The Department of Education has released new enrollment data for academic year 2020-21. In what has become an annual tradition, Education Reform Now analyzed the enrollment of students who receive Pell Grants to identify which colleges and universities are failing to offer opportunities to a fair share of low- and middle-income families. This year we have expanded our coverage to include three components:
- The 20 colleges and universities with the lowest Pell shares in the nation are identified below and the 20 public colleges and universities with the lowest Pell shares.
- An explainer for our Pell analysis.
- A searchable table showing the Pell share of every four year college and university that enrolled more than 50 undergraduates in 2020 and reported enrollment numbers.
The 20 Worst Four-Year Colleges and Universities for Enrolling Students with Pell Grants
This year, a new institution tops the list of worst colleges: Connecticut’s Fairfield University. Fairfield is a Catholic university–Jesuit to be more precise–where 13.1% of freshmen were Pell-eligible in 2016, but only 7.5% were in 2020.
The 20 Worst Four-Year Colleges and Universities for Enrolling Students with Pell Grants
William & Mary returns to a familiar spot atop the list of public universities with the worst Pell shares. Six of Virginia’s universities rank in the bottom twenty public institutions. Those pitiful numbers are explained in part by Virginia being a relatively wealthy state with a high median income and fewer Pell-eligible students. They are explained too by what an Education Reform Now report designated de facto segregation in the Commonwealth, in which students from low-income households and students of color are funneled into one set of universities, while white and wealthier students are funneled into others. 27% of freshmen in Virginia’s four year colleges had Pell Grants in 2020, but three Virginia universities did not even enroll half that share. In contrast, at Old Dominion 42% of freshmen were Pell-eligible, at UVA-Wise 51%, at Norfolk State 67%; and at Virginia State 71%. In other words, there are many students in Virginia who have Pell Grants but most of them do not go to the Commonwealth’s most prestigious institutions.
What Is a Pell Grant?
The federal government’s Pell Grant awards aid to undergraduates with extreme financial need in order to to assist in paying the cost of college. The size of the grant is determined by the extent of an applicant’s need, and the maximum grant is currently $6,895. Pell Grants are not loans, and they are not repaid.
Why Analyze Pell Shares?
Many educational analysts use Pell-eligibility as a proxy for low-income status. We track enrollment of students from low-income households because one of the powers–or, better, purposes–of higher education is to increase upward economic mobility by providing people with the skills and credentials they need to attain a job that will increase their income. Lacking income data on all applicants, researchers use receipt of a Pell Grant as a marker of low socioeconomic status. It’s a pretty good marker. According to the Biden administration, two-thirds of Pell recipients are from households with incomes below $30,000 and 93% are from households with incomes below $60,000.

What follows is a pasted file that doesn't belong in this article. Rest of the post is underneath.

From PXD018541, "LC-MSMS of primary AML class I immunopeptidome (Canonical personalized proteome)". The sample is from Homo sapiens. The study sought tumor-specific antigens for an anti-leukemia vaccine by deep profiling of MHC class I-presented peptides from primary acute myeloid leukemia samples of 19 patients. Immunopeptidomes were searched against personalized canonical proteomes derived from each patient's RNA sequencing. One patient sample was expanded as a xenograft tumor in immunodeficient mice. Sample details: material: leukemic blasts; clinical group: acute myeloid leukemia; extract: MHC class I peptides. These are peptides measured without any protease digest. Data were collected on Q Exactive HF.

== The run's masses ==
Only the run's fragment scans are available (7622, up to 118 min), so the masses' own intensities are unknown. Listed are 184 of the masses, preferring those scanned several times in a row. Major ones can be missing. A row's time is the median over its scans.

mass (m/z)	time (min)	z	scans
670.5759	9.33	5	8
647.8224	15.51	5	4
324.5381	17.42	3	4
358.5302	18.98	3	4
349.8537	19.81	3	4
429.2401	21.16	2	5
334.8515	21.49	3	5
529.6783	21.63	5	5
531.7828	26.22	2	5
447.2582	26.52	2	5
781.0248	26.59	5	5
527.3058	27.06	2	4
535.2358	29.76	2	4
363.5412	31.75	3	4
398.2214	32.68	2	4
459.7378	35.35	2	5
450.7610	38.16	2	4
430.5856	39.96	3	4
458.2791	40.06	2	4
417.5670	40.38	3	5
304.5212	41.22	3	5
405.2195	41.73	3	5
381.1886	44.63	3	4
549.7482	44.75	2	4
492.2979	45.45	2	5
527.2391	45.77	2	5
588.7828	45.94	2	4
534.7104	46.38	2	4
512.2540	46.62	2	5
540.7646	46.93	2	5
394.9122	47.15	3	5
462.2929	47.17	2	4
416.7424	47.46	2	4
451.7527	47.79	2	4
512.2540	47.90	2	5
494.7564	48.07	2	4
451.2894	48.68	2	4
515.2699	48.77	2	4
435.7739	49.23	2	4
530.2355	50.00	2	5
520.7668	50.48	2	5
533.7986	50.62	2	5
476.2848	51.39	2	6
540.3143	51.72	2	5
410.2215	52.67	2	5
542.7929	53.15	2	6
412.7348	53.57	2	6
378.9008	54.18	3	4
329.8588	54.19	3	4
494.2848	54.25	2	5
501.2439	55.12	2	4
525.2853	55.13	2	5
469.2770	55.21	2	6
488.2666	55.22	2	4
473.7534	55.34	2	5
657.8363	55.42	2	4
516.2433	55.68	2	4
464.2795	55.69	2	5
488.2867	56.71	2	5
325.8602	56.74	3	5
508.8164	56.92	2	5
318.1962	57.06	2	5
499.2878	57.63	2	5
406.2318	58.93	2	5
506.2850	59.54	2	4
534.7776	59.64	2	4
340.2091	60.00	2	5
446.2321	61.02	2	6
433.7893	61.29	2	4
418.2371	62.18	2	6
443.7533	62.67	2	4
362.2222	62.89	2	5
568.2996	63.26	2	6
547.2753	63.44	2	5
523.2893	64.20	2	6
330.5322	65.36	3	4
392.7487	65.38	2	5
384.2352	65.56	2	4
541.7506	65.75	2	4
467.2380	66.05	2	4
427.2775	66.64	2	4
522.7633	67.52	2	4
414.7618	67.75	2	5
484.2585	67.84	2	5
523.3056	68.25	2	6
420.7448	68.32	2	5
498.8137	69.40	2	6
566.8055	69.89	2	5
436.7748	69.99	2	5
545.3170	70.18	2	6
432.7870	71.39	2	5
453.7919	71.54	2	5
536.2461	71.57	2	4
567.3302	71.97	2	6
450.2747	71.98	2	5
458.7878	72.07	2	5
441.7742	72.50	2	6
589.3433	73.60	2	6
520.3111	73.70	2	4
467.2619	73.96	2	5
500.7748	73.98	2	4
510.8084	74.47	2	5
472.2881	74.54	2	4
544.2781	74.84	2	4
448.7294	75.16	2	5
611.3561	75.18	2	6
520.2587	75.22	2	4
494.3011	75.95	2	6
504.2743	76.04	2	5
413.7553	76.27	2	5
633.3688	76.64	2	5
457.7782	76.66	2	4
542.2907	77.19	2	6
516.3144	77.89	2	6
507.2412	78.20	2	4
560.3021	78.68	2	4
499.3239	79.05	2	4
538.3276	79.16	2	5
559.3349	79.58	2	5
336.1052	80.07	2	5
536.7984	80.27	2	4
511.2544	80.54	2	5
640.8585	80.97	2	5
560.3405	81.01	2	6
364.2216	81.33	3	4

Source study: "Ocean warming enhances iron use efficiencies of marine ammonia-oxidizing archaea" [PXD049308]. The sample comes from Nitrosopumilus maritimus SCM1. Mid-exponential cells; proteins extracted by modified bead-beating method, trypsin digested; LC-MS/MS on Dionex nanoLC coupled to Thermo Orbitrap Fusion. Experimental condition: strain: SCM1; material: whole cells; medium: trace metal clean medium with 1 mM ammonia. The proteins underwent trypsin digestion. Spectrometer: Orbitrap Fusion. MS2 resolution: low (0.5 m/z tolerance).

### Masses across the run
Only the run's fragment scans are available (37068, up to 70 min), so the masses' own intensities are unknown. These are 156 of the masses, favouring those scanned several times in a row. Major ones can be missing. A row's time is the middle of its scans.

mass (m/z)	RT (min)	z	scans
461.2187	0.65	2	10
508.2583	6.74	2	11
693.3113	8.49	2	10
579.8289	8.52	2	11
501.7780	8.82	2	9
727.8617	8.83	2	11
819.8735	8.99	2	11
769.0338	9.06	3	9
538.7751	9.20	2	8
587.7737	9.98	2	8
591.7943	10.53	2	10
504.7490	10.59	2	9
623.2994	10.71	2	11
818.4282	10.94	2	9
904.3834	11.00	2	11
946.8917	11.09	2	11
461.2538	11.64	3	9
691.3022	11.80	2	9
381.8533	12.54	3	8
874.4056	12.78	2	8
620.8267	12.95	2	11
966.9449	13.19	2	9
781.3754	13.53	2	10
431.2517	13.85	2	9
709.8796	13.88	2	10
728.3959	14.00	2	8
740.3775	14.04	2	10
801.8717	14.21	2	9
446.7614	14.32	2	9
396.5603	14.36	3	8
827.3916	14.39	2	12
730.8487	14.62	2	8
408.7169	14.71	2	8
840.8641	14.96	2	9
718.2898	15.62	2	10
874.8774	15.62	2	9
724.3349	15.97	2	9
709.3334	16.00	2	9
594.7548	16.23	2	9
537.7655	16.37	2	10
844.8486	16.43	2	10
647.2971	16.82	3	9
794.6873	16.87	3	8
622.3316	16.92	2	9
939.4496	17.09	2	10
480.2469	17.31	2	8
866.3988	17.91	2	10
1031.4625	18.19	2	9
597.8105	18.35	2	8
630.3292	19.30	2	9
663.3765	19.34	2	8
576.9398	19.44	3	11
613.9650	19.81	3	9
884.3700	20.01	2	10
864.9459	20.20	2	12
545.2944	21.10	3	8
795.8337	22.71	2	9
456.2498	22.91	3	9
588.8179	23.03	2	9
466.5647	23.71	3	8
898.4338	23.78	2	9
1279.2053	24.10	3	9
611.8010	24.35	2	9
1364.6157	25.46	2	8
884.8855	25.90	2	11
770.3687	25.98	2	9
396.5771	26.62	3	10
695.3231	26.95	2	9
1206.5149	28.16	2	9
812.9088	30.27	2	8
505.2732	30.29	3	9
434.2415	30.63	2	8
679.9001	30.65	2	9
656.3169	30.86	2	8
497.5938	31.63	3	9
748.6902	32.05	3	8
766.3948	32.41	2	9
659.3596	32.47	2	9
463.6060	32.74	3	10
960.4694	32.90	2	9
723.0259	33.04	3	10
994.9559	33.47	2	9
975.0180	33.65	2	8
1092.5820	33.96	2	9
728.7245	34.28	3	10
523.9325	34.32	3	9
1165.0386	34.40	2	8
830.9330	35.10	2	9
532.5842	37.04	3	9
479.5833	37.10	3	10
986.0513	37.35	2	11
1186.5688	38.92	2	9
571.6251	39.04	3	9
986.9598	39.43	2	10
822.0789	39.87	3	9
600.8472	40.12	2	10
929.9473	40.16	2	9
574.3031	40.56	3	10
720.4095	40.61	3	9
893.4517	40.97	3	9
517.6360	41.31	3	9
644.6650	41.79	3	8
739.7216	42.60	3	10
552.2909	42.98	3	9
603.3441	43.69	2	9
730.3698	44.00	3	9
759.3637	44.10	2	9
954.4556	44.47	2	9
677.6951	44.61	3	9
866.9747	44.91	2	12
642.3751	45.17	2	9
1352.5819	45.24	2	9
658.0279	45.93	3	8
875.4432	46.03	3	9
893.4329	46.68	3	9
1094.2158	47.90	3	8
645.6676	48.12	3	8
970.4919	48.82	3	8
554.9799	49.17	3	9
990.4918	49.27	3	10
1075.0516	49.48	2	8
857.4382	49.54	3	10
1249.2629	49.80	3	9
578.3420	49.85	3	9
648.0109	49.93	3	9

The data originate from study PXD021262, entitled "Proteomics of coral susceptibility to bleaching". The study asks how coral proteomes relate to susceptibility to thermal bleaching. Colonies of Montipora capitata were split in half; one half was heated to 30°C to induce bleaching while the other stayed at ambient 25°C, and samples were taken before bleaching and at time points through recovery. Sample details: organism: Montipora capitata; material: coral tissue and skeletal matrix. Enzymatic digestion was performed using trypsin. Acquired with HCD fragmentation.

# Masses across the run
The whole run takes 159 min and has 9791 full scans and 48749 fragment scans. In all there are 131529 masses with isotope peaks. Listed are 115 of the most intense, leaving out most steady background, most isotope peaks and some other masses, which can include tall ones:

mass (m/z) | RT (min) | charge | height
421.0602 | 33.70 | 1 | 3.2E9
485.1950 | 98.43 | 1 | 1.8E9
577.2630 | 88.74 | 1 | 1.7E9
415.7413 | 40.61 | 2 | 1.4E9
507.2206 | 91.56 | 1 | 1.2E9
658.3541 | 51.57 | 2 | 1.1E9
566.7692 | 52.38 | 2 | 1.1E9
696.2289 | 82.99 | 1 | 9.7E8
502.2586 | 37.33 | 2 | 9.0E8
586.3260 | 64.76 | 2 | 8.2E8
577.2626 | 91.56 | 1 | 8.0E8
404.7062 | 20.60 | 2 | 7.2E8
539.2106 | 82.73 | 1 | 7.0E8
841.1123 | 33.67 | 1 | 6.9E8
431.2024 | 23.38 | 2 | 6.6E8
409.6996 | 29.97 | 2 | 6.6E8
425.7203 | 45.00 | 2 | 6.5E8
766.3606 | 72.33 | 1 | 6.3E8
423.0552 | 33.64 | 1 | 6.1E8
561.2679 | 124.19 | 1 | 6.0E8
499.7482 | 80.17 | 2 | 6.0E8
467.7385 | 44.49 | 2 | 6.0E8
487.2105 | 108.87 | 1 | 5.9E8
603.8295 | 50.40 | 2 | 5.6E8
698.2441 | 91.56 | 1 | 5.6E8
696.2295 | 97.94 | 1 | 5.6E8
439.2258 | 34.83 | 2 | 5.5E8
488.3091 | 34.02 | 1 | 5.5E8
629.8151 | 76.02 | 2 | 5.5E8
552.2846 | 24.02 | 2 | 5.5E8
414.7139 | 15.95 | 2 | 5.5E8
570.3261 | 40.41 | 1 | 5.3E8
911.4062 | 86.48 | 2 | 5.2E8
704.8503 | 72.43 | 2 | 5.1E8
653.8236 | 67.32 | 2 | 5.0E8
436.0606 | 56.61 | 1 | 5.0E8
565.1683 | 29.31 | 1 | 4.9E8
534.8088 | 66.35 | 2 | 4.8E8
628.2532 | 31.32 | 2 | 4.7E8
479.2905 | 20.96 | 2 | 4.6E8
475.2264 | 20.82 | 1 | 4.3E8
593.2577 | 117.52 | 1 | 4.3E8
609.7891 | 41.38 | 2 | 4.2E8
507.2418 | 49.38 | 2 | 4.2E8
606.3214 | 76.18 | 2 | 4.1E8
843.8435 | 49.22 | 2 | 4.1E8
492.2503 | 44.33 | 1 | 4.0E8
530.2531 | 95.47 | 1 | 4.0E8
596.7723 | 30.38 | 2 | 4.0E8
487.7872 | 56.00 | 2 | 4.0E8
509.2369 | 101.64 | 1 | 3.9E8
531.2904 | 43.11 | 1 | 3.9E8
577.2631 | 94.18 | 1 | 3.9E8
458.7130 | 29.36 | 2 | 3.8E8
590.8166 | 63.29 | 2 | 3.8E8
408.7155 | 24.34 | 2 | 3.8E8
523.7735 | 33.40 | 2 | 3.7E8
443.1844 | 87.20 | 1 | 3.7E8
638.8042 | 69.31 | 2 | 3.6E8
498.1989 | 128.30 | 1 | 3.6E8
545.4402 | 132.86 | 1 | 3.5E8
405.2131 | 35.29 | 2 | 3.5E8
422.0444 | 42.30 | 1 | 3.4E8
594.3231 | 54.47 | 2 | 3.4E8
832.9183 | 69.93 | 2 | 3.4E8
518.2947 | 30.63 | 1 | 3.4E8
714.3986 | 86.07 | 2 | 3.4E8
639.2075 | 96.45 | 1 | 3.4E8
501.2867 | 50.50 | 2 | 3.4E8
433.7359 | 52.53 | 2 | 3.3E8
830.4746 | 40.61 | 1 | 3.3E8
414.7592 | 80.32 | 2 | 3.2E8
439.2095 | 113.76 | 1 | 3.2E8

We analyze enrollments each year as they become available to calculate the share of students who received a Pell Grant. Last year we looked just at freshmen. Other years we have looked at all undergraduates. This year we include both.
Looking at freshmen is useful for tracking trends at a speed that matches the pace of the admissions office and a college’s changing priorities. By just looking at first-time, first-year students you can see change more easily, since it takes longer for the share of all undergraduates to change. A college might have set a new priority on enrolling more low-income students, but with so many undergraduates taking more than four years to earn a degree, it will take several years for those priorities to appear in the data.
The reason we highlight the poor performers is to inspire them to do a better job at enrolling students with Pell Grants. In 2019 and early 2020 we published reports that called out the University of Wisconsin-Madison and several colleges and universities in Ohio for their low Pell shares. The following fall, the Pell shares at several of these universities rose.
Education Reform Now, of course, does not claim sole responsibility for those improvements, but we do know that putting public pressure on institutions to improve helps press the cause and amplify the voices of those working within colleges and universities and those working in state legislatures and other advocacy organizations to increase access to four-year colleges for Pell-eligible students. In 2021, for example, ERN published a pair of reports shining a light on the low Pell numbers in many Virginia’s universities. In 2022, the Virginia General Assembly created a competitive grant program, funded at $25 million in FY 2024, to enhance efforts to recruit and retain students eligible for the Pell Grant. Our work was cited in the creation of that grant.